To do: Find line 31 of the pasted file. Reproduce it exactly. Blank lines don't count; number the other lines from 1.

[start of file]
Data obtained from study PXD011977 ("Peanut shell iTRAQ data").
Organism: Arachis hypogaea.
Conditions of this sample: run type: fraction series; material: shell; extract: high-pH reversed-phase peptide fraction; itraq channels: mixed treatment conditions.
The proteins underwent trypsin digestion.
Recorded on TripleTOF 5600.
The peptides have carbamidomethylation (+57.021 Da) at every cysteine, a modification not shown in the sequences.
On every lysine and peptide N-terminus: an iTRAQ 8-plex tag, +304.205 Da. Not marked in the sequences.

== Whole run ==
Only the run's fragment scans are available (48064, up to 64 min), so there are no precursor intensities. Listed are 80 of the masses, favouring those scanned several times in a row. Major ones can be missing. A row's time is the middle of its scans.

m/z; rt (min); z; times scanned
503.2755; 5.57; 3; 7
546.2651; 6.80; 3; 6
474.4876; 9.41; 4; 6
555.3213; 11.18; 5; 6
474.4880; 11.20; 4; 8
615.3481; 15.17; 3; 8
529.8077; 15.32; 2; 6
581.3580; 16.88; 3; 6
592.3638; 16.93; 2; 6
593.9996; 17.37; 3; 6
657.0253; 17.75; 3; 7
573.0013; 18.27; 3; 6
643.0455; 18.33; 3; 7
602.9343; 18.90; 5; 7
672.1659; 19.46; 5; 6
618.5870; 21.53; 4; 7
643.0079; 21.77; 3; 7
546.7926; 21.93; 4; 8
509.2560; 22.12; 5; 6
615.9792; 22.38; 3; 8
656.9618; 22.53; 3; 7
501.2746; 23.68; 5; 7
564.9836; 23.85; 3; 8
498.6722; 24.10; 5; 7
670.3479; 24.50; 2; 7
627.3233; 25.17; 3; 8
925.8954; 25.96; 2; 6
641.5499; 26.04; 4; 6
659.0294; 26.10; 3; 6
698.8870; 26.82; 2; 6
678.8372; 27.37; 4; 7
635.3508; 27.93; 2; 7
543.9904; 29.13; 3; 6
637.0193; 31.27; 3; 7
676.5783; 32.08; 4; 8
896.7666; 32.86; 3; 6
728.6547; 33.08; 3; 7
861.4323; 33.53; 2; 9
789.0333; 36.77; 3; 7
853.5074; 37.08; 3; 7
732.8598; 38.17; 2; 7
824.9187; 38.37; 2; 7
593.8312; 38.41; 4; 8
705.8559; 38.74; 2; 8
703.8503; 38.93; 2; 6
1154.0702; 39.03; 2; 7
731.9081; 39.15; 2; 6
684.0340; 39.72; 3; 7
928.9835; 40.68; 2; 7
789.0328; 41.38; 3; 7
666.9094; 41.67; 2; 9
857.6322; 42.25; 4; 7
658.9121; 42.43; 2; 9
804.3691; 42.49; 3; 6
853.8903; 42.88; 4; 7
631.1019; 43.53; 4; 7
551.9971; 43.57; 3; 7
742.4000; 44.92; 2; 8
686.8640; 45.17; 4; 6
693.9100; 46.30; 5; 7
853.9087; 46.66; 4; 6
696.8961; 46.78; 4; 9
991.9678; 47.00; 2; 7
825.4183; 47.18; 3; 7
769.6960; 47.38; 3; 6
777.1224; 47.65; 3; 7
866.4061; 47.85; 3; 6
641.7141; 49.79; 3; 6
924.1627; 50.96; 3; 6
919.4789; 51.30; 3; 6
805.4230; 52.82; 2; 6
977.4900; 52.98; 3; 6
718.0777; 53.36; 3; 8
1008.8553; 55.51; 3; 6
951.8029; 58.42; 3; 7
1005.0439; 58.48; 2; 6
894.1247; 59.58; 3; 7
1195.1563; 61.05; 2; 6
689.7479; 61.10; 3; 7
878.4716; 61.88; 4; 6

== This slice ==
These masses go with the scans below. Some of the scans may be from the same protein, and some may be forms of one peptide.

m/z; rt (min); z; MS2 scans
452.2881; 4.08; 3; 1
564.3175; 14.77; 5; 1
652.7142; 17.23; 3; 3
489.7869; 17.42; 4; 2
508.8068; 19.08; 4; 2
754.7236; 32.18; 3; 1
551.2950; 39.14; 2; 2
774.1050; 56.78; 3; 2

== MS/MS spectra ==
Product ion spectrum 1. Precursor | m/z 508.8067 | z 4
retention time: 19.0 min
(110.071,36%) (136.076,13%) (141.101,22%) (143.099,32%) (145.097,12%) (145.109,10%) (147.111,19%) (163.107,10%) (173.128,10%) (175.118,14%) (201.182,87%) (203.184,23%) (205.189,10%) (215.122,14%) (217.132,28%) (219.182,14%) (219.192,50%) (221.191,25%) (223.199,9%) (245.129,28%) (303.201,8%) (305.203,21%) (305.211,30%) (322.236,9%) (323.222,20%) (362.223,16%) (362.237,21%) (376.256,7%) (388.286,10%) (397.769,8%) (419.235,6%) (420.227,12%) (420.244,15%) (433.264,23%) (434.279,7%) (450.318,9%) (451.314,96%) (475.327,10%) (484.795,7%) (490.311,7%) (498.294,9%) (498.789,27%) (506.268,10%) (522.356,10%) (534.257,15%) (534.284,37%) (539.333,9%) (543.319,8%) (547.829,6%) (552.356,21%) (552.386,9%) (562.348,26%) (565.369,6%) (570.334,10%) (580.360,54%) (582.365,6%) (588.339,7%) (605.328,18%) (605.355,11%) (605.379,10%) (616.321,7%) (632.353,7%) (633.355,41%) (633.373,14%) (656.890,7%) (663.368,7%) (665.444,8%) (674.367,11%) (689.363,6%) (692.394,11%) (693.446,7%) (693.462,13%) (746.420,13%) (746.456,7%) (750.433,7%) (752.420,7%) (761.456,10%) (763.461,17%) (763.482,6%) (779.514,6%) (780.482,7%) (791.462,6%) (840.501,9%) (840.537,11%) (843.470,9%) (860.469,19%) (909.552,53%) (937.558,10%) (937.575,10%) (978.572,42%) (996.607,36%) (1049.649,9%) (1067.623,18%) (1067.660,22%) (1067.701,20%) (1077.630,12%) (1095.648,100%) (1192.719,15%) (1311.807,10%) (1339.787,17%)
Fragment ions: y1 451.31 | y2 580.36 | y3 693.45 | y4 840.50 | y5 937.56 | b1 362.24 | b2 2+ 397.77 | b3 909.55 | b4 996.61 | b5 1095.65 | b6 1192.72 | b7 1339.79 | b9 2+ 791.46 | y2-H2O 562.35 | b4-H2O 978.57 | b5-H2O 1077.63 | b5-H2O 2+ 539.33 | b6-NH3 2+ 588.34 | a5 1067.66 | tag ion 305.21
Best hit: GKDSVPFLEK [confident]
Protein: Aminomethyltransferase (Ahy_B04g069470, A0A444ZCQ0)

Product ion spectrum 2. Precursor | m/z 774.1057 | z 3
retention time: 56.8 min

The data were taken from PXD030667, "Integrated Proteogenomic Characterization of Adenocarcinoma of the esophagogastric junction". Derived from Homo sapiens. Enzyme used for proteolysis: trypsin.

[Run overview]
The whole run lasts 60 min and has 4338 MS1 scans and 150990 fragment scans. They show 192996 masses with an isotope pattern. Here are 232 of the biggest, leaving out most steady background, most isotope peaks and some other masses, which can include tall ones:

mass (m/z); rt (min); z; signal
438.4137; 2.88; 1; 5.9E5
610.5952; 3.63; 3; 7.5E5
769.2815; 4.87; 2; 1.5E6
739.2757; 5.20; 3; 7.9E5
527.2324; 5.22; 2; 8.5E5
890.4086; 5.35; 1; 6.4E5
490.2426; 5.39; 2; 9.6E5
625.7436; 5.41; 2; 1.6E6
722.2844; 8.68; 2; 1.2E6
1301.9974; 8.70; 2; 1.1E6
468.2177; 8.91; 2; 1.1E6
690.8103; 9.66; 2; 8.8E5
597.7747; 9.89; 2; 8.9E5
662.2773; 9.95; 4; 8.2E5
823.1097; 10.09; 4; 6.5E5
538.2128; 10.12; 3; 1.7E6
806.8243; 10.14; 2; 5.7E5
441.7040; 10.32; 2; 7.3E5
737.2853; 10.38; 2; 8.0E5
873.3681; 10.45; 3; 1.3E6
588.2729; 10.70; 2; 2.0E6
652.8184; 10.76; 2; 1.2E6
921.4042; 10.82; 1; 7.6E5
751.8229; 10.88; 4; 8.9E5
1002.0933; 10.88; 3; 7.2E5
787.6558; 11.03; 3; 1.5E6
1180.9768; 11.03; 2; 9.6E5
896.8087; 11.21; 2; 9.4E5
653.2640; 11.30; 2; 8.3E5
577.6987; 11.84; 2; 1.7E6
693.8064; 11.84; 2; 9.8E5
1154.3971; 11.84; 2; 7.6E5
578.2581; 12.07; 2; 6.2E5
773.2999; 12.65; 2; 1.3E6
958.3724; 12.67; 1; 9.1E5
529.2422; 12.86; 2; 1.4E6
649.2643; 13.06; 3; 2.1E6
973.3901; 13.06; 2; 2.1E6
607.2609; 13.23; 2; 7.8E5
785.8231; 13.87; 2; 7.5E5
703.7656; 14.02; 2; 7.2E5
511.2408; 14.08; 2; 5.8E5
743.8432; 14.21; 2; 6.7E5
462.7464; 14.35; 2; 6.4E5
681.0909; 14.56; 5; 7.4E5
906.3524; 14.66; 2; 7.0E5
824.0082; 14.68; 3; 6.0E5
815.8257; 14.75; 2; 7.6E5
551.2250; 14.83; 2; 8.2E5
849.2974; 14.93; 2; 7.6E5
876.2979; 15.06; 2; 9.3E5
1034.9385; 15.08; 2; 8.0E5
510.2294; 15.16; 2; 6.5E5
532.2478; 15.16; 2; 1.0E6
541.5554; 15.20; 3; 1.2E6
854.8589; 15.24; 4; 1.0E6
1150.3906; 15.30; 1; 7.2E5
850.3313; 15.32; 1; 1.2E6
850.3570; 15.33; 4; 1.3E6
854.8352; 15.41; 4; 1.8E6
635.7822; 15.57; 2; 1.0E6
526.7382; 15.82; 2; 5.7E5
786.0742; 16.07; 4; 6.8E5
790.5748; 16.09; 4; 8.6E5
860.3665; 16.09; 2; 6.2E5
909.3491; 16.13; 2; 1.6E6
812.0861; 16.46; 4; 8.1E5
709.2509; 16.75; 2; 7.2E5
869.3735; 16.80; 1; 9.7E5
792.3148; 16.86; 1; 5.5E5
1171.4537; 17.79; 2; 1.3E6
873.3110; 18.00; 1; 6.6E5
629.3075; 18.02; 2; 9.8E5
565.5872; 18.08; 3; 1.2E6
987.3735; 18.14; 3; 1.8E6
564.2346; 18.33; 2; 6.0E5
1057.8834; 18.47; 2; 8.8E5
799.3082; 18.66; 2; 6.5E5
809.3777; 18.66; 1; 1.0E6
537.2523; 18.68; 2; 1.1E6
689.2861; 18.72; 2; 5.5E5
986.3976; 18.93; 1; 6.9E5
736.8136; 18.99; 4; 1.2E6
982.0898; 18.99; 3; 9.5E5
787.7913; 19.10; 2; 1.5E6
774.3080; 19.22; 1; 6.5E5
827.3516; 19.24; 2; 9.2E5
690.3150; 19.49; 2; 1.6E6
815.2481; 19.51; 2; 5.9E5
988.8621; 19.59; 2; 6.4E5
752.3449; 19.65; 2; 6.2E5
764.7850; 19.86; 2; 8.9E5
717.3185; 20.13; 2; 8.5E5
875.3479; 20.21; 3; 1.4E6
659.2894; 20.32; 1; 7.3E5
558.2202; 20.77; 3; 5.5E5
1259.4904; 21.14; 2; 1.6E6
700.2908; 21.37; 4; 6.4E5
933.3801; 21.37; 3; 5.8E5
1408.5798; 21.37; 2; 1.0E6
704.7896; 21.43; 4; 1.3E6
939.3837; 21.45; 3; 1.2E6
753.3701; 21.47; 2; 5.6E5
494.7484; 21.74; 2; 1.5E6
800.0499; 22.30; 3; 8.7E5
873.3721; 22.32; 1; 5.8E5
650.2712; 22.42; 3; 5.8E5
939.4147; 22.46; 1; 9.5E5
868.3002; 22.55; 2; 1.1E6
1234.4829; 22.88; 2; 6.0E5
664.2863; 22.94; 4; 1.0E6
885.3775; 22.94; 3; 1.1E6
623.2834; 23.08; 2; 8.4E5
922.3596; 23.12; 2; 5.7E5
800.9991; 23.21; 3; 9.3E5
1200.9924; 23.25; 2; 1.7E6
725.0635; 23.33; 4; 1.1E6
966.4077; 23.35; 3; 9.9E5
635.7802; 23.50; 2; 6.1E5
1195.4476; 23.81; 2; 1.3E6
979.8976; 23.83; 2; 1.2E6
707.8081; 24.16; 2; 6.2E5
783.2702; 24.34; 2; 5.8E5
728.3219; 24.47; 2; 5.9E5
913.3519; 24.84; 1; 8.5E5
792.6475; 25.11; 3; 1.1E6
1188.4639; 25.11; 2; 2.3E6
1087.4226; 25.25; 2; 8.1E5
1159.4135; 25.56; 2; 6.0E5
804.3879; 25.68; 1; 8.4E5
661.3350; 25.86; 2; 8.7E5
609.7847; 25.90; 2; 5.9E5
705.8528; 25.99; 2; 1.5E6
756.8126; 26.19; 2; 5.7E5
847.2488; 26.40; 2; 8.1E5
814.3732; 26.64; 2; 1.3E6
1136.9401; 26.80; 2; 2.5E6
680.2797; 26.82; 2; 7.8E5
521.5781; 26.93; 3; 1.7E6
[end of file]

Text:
656.9618; 22.53; 3; 7